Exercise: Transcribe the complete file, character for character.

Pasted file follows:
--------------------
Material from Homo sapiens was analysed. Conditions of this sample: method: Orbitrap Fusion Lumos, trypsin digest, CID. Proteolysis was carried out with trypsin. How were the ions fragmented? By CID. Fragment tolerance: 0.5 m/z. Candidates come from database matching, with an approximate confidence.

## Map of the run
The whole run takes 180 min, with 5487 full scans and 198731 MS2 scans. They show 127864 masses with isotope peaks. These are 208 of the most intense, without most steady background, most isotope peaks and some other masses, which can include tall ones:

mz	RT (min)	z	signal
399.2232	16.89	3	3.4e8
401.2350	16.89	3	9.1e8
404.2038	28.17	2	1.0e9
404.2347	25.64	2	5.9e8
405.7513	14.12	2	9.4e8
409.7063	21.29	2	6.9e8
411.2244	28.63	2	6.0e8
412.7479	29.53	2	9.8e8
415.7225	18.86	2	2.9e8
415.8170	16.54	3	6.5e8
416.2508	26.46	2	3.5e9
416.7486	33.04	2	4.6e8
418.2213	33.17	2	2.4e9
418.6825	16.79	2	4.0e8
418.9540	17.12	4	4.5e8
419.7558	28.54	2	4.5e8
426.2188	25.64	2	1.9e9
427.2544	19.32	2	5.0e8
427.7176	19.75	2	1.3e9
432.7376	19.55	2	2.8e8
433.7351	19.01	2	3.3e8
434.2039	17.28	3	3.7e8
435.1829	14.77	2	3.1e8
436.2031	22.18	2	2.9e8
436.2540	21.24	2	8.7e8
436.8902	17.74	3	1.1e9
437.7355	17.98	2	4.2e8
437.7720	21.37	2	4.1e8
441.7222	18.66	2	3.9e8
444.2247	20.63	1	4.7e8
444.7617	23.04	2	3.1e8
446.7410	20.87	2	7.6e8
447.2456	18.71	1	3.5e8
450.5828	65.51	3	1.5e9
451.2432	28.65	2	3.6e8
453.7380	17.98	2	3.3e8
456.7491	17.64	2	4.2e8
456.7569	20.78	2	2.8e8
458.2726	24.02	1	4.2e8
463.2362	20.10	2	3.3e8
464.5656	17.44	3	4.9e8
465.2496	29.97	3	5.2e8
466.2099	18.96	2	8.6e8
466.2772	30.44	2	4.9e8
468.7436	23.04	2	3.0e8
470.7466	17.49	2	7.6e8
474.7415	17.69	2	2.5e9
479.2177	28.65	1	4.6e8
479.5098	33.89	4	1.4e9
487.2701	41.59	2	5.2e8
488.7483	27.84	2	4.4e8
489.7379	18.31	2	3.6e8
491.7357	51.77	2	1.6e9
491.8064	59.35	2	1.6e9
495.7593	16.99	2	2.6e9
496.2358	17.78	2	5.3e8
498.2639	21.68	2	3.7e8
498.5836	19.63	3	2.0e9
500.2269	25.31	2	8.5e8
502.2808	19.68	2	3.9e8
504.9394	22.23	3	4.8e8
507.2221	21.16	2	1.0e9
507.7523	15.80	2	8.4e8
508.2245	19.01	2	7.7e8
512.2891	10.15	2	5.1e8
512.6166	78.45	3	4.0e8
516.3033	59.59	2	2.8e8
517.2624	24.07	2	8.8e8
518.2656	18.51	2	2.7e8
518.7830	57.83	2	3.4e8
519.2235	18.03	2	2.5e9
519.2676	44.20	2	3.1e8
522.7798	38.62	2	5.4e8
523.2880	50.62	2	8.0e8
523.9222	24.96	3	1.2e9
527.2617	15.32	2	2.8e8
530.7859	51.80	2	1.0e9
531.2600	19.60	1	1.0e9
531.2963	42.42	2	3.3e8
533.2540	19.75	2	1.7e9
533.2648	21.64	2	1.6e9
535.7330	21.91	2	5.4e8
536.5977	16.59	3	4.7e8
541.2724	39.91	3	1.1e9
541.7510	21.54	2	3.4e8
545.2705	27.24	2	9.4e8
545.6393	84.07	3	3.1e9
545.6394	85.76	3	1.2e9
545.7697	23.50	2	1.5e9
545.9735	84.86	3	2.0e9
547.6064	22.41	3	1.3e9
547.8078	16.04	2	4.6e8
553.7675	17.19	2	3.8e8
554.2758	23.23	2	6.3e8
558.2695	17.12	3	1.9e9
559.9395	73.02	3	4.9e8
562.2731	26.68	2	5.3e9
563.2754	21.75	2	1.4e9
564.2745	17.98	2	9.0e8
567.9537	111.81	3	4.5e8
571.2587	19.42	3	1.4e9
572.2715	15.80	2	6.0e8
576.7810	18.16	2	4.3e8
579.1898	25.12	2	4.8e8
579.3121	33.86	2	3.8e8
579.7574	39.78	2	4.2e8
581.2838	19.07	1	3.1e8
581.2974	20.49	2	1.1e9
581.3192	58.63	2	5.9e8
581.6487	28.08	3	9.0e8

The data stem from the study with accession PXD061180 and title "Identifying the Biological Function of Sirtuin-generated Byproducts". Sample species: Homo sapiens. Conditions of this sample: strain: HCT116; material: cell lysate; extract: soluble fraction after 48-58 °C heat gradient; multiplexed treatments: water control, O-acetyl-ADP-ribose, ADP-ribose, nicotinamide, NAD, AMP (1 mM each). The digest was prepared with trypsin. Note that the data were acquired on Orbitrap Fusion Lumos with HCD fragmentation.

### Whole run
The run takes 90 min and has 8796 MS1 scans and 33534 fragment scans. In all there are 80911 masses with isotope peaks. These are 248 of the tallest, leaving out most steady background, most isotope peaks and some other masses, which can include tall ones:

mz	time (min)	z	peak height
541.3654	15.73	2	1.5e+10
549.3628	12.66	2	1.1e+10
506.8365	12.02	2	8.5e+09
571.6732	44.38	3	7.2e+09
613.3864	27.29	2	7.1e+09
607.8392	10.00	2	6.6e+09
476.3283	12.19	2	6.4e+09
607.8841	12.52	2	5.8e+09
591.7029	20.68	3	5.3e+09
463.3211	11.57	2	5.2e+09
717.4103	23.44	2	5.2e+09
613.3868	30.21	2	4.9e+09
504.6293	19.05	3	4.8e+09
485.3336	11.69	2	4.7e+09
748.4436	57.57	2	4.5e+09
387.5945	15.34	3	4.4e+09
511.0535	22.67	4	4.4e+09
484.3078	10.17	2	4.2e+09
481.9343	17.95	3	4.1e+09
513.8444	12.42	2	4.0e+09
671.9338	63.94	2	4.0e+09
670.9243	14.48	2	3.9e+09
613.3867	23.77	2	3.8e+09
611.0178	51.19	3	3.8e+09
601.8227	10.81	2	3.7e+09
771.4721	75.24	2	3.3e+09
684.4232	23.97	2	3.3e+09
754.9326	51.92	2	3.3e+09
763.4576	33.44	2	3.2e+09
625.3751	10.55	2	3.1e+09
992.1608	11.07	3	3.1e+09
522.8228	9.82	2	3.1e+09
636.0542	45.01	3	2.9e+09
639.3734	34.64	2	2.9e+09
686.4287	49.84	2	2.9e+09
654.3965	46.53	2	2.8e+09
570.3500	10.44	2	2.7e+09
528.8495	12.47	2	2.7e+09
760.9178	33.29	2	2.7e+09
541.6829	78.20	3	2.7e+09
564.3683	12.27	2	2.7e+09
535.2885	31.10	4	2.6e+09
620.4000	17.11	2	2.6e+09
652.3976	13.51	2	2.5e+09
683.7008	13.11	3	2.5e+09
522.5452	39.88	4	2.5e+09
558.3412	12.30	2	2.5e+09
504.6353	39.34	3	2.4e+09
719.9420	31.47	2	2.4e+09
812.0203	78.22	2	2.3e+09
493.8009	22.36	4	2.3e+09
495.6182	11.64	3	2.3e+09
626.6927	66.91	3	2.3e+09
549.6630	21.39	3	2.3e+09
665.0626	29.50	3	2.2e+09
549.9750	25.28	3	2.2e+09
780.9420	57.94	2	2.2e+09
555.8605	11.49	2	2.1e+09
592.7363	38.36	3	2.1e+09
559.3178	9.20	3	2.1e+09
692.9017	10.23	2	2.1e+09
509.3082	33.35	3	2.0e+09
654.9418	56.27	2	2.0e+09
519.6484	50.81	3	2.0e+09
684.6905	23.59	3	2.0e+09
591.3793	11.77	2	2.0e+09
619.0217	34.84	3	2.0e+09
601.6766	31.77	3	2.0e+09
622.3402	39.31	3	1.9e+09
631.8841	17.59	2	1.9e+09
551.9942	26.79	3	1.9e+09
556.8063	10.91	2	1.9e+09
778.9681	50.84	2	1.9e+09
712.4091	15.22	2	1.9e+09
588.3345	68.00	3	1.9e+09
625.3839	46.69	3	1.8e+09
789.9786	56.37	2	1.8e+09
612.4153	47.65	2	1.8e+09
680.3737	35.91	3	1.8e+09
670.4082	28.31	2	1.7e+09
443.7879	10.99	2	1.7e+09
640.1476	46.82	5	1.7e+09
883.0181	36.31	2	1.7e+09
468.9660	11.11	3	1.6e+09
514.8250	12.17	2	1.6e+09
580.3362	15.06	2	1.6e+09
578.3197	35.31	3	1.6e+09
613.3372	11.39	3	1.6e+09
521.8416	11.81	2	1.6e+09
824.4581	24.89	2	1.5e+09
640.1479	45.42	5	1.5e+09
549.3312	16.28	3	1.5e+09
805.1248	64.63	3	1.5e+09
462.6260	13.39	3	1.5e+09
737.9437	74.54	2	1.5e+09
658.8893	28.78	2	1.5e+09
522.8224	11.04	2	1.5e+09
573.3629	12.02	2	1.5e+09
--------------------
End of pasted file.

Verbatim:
Material from Homo sapiens was analysed. Conditions of this sample: method: Orbitrap Fusion Lumos, trypsin digest, CID. Proteolysis was carried out with trypsin. How were the ions fragmented? By CID. Fragment tolerance: 0.5 m/z. Candidates come from database matching, with an approximate confidence.

## Map of the run
The whole run takes 180 min, with 5487 full scans and 198731 MS2 scans. They show 127864 masses with isotope peaks. These are 208 of the most intense, without most steady background, most isotope peaks and some other masses, which can include tall ones:

mz	RT (min)	z	signal
399.2232	16.89	3	3.4e8
401.2350	16.89	3	9.1e8
404.2038	28.17	2	1.0e9
404.2347	25.64	2	5.9e8
405.7513	14.12	2	9.4e8
409.7063	21.29	2	6.9e8
411.2244	28.63	2	6.0e8
412.7479	29.53	2	9.8e8
415.7225	18.86	2	2.9e8
415.8170	16.54	3	6.5e8
416.2508	26.46	2	3.5e9
416.7486	33.04	2	4.6e8
418.2213	33.17	2	2.4e9
418.6825	16.79	2	4.0e8
418.9540	17.12	4	4.5e8
419.7558	28.54	2	4.5e8
426.2188	25.64	2	1.9e9
427.2544	19.32	2	5.0e8
427.7176	19.75	2	1.3e9
432.7376	19.55	2	2.8e8
433.7351	19.01	2	3.3e8
434.2039	17.28	3	3.7e8
435.1829	14.77	2	3.1e8
436.2031	22.18	2	2.9e8
436.2540	21.24	2	8.7e8
436.8902	17.74	3	1.1e9
437.7355	17.98	2	4.2e8
437.7720	21.37	2	4.1e8
441.7222	18.66	2	3.9e8
444.2247	20.63	1	4.7e8
444.7617	23.04	2	3.1e8
446.7410	20.87	2	7.6e8
447.2456	18.71	1	3.5e8
450.5828	65.51	3	1.5e9
451.2432	28.65	2	3.6e8
453.7380	17.98	2	3.3e8
456.7491	17.64	2	4.2e8
456.7569	20.78	2	2.8e8
458.2726	24.02	1	4.2e8
463.2362	20.10	2	3.3e8
464.5656	17.44	3	4.9e8
465.2496	29.97	3	5.2e8
466.2099	18.96	2	8.6e8
466.2772	30.44	2	4.9e8
468.7436	23.04	2	3.0e8
470.7466	17.49	2	7.6e8
474.7415	17.69	2	2.5e9
479.2177	28.65	1	4.6e8
479.5098	33.89	4	1.4e9
487.2701	41.59	2	5.2e8
488.7483	27.84	2	4.4e8
489.7379	18.31	2	3.6e8
491.7357	51.77	2	1.6e9
491.8064	59.35	2	1.6e9
495.7593	16.99	2	2.6e9
496.2358	17.78	2	5.3e8
498.2639	21.68	2	3.7e8
498.5836	19.63	3	2.0e9
500.2269	25.31	2	8.5e8
502.2808	19.68	2	3.9e8
504.9394	22.23	3	4.8e8
507.2221	21.16	2	1.0e9
507.7523	15.80	2	8.4e8
508.2245	19.01	2	7.7e8
512.2891	10.15	2	5.1e8
512.6166	78.45	3	4.0e8
516.3033	59.59	2	2.8e8
517.2624	24.07	2	8.8e8
518.2656	18.51	2	2.7e8
518.7830	57.83	2	3.4e8
519.2235	18.03	2	2.5e9
519.2676	44.20	2	3.1e8
522.7798	38.62	2	5.4e8
523.2880	50.62	2	8.0e8
523.9222	24.96	3	1.2e9
527.2617	15.32	2	2.8e8
530.7859	51.80	2	1.0e9
531.2600	19.60	1	1.0e9
531.2963	42.42	2	3.3e8
533.2540	19.75	2	1.7e9
533.2648	21.64	2	1.6e9
535.7330	21.91	2	5.4e8
536.5977	16.59	3	4.7e8
541.2724	39.91	3	1.1e9
541.7510	21.54	2	3.4e8
545.2705	27.24	2	9.4e8
545.6393	84.07	3	3.1e9
545.6394	85.76	3	1.2e9
545.7697	23.50	2	1.5e9
545.9735	84.86	3	2.0e9
547.6064	22.41	3	1.3e9
547.8078	16.04	2	4.6e8
553.7675	17.19	2	3.8e8
554.2758	23.23	2	6.3e8
558.2695	17.12	3	1.9e9
559.9395	73.02	3	4.9e8
562.2731	26.68	2	5.3e9
563.2754	21.75	2	1.4e9
564.2745	17.98	2	9.0e8
567.9537	111.81	3	4.5e8
571.2587	19.42	3	1.4e9
572.2715	15.80	2	6.0e8
576.7810	18.16	2	4.3e8
579.1898	25.12	2	4.8e8
579.3121	33.86	2	3.8e8
579.7574	39.78	2	4.2e8
581.2838	19.07	1	3.1e8
581.2974	20.49	2	1.1e9
581.3192	58.63	2	5.9e8
581.6487	28.08	3	9.0e8

The data stem from the study with accession PXD061180 and title "Identifying the Biological Function of Sirtuin-generated Byproducts". Sample species: Homo sapiens. Conditions of this sample: strain: HCT116; material: cell lysate; extract: soluble fraction after 48-58 °C heat gradient; multiplexed treatments: water control, O-acetyl-ADP-ribose, ADP-ribose, nicotinamide, NAD, AMP (1 mM each). The digest was prepared with trypsin. Note that the data were acquired on Orbitrap Fusion Lumos with HCD fragmentation.

### Whole run
The run takes 90 min and has 8796 MS1 scans and 33534 fragment scans. In all there are 80911 masses with isotope peaks. These are 248 of the tallest, leaving out most steady background, most isotope peaks and some other masses, which can include tall ones:

mz	time (min)	z	peak height
541.3654	15.73	2	1.5e+10
549.3628	12.66	2	1.1e+10
506.8365	12.02	2	8.5e+09
571.6732	44.38	3	7.2e+09
613.3864	27.29	2	7.1e+09
607.8392	10.00	2	6.6e+09
476.3283	12.19	2	6.4e+09
607.8841	12.52	2	5.8e+09
591.7029	20.68	3	5.3e+09
463.3211	11.57	2	5.2e+09
717.4103	23.44	2	5.2e+09
613.3868	30.21	2	4.9e+09
504.6293	19.05	3	4.8e+09
485.3336	11.69	2	4.7e+09
748.4436	57.57	2	4.5e+09
387.5945	15.34	3	4.4e+09
511.0535	22.67	4	4.4e+09
484.3078	10.17	2	4.2e+09
481.9343	17.95	3	4.1e+09
513.8444	12.42	2	4.0e+09
671.9338	63.94	2	4.0e+09
670.9243	14.48	2	3.9e+09
613.3867	23.77	2	3.8e+09
611.0178	51.19	3	3.8e+09
601.8227	10.81	2	3.7e+09
771.4721	75.24	2	3.3e+09
684.4232	23.97	2	3.3e+09
754.9326	51.92	2	3.3e+09
763.4576	33.44	2	3.2e+09
625.3751	10.55	2	3.1e+09
992.1608	11.07	3	3.1e+09
522.8228	9.82	2	3.1e+09
636.0542	45.01	3	2.9e+09
639.3734	34.64	2	2.9e+09
686.4287	49.84	2	2.9e+09
654.3965	46.53	2	2.8e+09
570.3500	10.44	2	2.7e+09
528.8495	12.47	2	2.7e+09
760.9178	33.29	2	2.7e+09
541.6829	78.20	3	2.7e+09
564.3683	12.27	2	2.7e+09
535.2885	31.10	4	2.6e+09
620.4000	17.11	2	2.6e+09
652.3976	13.51	2	2.5e+09
683.7008	13.11	3	2.5e+09
522.5452	39.88	4	2.5e+09
558.3412	12.30	2	2.5e+09
504.6353	39.34	3	2.4e+09
719.9420	31.47	2	2.4e+09
812.0203	78.22	2	2.3e+09
493.8009	22.36	4	2.3e+09
495.6182	11.64	3	2.3e+09
626.6927	66.91	3	2.3e+09
549.6630	21.39	3	2.3e+09
665.0626	29.50	3	2.2e+09
549.9750	25.28	3	2.2e+09
780.9420	57.94	2	2.2e+09
555.8605	11.49	2	2.1e+09
592.7363	38.36	3	2.1e+09
559.3178	9.20	3	2.1e+09
692.9017	10.23	2	2.1e+09
509.3082	33.35	3	2.0e+09
654.9418	56.27	2	2.0e+09
519.6484	50.81	3	2.0e+09
684.6905	23.59	3	2.0e+09
591.3793	11.77	2	2.0e+09
619.0217	34.84	3	2.0e+09
601.6766	31.77	3	2.0e+09
622.3402	39.31	3	1.9e+09
631.8841	17.59	2	1.9e+09
551.9942	26.79	3	1.9e+09
556.8063	10.91	2	1.9e+09
778.9681	50.84	2	1.9e+09
712.4091	15.22	2	1.9e+09
588.3345	68.00	3	1.9e+09
625.3839	46.69	3	1.8e+09
789.9786	56.37	2	1.8e+09
612.4153	47.65	2	1.8e+09
680.3737	35.91	3	1.8e+09
670.4082	28.31	2	1.7e+09
443.7879	10.99	2	1.7e+09
640.1476	46.82	5	1.7e+09
883.0181	36.31	2	1.7e+09
468.9660	11.11	3	1.6e+09
514.8250	12.17	2	1.6e+09
580.3362	15.06	2	1.6e+09
578.3197	35.31	3	1.6e+09
613.3372	11.39	3	1.6e+09
521.8416	11.81	2	1.6e+09
824.4581	24.89	2	1.5e+09
640.1479	45.42	5	1.5e+09
549.3312	16.28	3	1.5e+09
805.1248	64.63	3	1.5e+09
462.6260	13.39	3	1.5e+09
737.9437	74.54	2	1.5e+09
658.8893	28.78	2	1.5e+09
522.8224	11.04	2	1.5e+09
573.3629	12.02	2	1.5e+09